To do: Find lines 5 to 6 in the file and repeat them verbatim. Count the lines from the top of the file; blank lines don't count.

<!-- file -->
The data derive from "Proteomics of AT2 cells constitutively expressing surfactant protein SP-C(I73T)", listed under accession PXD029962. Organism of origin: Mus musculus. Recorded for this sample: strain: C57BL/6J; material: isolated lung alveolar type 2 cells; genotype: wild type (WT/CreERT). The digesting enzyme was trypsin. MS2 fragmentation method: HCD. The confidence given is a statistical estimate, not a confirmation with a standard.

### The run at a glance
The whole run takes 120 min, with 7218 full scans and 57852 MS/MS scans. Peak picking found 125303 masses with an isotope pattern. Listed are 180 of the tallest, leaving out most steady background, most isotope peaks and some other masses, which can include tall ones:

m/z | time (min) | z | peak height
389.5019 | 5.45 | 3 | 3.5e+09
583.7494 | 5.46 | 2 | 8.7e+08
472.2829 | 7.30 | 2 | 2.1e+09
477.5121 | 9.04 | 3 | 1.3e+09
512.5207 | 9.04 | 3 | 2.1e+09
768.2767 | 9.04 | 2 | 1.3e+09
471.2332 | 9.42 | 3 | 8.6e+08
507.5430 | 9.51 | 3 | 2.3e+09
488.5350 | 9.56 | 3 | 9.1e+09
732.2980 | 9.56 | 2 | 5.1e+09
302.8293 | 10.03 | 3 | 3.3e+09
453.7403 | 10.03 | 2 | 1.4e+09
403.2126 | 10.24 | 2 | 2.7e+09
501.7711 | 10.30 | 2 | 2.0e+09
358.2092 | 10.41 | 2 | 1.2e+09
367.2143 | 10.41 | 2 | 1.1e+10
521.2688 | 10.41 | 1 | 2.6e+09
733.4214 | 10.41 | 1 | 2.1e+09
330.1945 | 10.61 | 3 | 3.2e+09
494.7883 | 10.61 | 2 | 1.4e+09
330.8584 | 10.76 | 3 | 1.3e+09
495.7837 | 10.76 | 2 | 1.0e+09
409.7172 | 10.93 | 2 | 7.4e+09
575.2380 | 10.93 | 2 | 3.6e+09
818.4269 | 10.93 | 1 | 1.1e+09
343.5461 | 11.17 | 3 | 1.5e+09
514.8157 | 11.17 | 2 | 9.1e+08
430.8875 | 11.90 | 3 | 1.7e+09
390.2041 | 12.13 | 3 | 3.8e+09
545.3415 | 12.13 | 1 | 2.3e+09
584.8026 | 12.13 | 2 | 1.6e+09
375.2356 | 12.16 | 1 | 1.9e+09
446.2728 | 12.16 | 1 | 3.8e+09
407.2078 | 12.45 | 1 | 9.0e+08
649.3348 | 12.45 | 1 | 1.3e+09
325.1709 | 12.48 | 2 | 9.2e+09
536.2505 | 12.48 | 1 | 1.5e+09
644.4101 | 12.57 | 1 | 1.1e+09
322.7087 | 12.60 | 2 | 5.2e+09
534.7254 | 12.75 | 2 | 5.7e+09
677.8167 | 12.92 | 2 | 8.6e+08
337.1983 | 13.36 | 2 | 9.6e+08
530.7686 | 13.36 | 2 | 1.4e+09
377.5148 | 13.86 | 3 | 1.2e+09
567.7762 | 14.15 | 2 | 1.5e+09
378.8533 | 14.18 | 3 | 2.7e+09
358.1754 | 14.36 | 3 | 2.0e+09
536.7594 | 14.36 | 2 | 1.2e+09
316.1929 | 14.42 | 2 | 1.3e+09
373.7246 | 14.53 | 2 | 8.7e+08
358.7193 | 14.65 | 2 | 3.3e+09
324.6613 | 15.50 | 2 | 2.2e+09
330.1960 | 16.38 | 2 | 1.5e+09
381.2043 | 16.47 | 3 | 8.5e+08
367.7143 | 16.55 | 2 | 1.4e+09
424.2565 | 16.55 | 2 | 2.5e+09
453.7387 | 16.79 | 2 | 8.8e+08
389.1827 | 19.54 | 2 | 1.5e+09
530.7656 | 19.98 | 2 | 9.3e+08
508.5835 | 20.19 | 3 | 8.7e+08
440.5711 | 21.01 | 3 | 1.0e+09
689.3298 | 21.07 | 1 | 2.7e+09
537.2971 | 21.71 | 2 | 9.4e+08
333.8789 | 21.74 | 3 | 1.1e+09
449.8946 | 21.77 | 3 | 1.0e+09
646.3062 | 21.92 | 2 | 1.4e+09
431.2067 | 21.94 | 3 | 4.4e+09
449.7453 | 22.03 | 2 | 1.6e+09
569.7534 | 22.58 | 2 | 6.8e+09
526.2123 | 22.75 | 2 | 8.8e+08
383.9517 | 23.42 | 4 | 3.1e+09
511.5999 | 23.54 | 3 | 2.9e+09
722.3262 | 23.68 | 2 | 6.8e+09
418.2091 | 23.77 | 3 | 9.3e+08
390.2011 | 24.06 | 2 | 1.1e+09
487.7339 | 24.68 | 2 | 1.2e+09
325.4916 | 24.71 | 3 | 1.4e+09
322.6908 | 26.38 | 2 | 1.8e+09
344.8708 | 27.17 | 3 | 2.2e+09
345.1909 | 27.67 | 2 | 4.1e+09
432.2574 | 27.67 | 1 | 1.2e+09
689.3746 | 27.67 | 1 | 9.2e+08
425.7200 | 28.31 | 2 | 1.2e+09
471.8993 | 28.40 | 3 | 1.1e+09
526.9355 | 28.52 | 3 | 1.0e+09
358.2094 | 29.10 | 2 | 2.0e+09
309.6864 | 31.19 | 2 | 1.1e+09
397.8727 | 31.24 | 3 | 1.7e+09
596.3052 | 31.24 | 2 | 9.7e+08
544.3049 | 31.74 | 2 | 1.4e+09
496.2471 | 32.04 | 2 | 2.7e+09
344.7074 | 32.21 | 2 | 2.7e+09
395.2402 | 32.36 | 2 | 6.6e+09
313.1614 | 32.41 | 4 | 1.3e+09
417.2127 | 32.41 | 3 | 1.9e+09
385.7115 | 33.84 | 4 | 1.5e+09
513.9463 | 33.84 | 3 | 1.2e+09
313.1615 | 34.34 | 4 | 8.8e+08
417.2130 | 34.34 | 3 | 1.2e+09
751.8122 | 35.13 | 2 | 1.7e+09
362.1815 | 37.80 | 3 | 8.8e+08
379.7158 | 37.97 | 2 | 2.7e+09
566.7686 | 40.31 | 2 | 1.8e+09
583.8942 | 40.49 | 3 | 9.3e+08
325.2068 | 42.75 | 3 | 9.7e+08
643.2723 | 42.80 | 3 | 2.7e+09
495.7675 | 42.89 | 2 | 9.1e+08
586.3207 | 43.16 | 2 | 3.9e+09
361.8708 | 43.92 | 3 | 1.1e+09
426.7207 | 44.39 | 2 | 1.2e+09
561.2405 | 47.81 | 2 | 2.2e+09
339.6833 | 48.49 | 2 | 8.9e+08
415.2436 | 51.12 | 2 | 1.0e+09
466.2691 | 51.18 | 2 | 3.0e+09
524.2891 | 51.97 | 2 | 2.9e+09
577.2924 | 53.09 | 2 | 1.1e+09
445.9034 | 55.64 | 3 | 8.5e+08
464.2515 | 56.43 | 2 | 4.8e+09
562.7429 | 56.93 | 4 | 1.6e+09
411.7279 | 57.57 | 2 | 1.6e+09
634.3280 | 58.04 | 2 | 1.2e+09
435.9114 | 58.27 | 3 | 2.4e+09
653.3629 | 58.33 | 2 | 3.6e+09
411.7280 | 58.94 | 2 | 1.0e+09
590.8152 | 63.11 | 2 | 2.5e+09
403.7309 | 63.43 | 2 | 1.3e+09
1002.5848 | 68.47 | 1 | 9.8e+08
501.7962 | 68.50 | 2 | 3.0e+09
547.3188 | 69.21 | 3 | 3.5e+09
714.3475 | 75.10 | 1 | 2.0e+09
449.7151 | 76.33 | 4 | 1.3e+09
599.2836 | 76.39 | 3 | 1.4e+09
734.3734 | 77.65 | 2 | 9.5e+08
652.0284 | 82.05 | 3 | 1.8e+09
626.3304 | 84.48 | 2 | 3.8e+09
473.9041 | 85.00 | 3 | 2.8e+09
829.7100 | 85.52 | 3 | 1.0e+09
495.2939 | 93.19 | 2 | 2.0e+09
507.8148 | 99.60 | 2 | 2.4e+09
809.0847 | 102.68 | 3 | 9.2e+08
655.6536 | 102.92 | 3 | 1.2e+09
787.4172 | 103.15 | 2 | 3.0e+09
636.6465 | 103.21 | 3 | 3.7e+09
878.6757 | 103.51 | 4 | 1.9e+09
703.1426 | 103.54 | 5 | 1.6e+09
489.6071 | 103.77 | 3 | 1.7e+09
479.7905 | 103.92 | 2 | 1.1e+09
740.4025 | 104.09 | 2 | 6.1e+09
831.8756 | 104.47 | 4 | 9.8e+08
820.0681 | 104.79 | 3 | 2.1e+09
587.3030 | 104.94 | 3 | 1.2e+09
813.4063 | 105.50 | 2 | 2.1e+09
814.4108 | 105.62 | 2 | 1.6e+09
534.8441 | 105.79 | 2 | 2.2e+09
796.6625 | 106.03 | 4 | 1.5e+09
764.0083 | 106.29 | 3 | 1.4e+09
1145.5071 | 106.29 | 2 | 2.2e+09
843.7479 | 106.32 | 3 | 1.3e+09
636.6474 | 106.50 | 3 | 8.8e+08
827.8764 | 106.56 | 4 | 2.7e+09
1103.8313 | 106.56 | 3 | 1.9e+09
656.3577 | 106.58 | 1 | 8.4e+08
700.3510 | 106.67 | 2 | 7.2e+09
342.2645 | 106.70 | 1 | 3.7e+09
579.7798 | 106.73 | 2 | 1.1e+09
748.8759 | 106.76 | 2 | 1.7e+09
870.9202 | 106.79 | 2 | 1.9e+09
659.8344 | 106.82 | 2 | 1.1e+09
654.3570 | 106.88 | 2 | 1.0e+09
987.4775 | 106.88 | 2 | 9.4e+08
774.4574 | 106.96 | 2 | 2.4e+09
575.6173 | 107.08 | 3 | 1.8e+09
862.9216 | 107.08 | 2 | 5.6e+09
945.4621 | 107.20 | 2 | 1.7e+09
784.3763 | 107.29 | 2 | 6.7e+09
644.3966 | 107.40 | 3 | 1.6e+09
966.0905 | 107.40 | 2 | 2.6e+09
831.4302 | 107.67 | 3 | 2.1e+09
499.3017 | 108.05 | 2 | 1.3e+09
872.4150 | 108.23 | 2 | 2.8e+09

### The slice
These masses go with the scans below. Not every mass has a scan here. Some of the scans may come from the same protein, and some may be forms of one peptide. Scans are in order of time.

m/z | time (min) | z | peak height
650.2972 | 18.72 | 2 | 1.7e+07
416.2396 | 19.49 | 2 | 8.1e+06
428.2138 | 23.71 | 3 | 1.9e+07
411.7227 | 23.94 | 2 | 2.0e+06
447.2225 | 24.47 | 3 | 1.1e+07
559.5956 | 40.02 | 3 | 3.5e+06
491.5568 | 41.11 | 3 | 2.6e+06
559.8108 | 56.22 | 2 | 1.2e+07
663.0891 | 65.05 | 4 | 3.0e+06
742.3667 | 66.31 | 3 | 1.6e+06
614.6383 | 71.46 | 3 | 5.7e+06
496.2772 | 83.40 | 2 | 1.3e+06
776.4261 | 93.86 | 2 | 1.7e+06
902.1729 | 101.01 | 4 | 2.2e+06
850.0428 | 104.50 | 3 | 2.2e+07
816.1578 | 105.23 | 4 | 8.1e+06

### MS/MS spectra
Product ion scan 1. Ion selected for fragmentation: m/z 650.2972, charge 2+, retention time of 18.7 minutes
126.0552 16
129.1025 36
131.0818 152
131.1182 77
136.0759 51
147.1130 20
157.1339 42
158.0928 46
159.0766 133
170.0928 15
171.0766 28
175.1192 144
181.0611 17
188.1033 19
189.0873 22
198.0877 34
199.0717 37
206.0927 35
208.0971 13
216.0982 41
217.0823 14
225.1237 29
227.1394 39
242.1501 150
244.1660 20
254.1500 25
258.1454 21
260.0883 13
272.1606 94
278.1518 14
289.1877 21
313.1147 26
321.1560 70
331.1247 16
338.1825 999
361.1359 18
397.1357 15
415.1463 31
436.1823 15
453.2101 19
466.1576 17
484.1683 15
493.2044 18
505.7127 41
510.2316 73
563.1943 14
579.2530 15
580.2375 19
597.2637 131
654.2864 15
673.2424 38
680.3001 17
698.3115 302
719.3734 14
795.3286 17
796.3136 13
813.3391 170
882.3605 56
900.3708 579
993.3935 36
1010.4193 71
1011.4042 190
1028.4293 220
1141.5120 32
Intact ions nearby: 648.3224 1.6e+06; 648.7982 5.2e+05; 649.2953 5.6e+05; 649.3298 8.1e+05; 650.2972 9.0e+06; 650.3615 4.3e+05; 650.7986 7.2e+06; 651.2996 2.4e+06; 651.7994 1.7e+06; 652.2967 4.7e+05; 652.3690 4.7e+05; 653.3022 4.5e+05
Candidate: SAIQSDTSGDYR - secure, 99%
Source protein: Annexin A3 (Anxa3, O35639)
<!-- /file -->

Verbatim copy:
389.5019 | 5.45 | 3 | 3.5e+09
583.7494 | 5.46 | 2 | 8.7e+08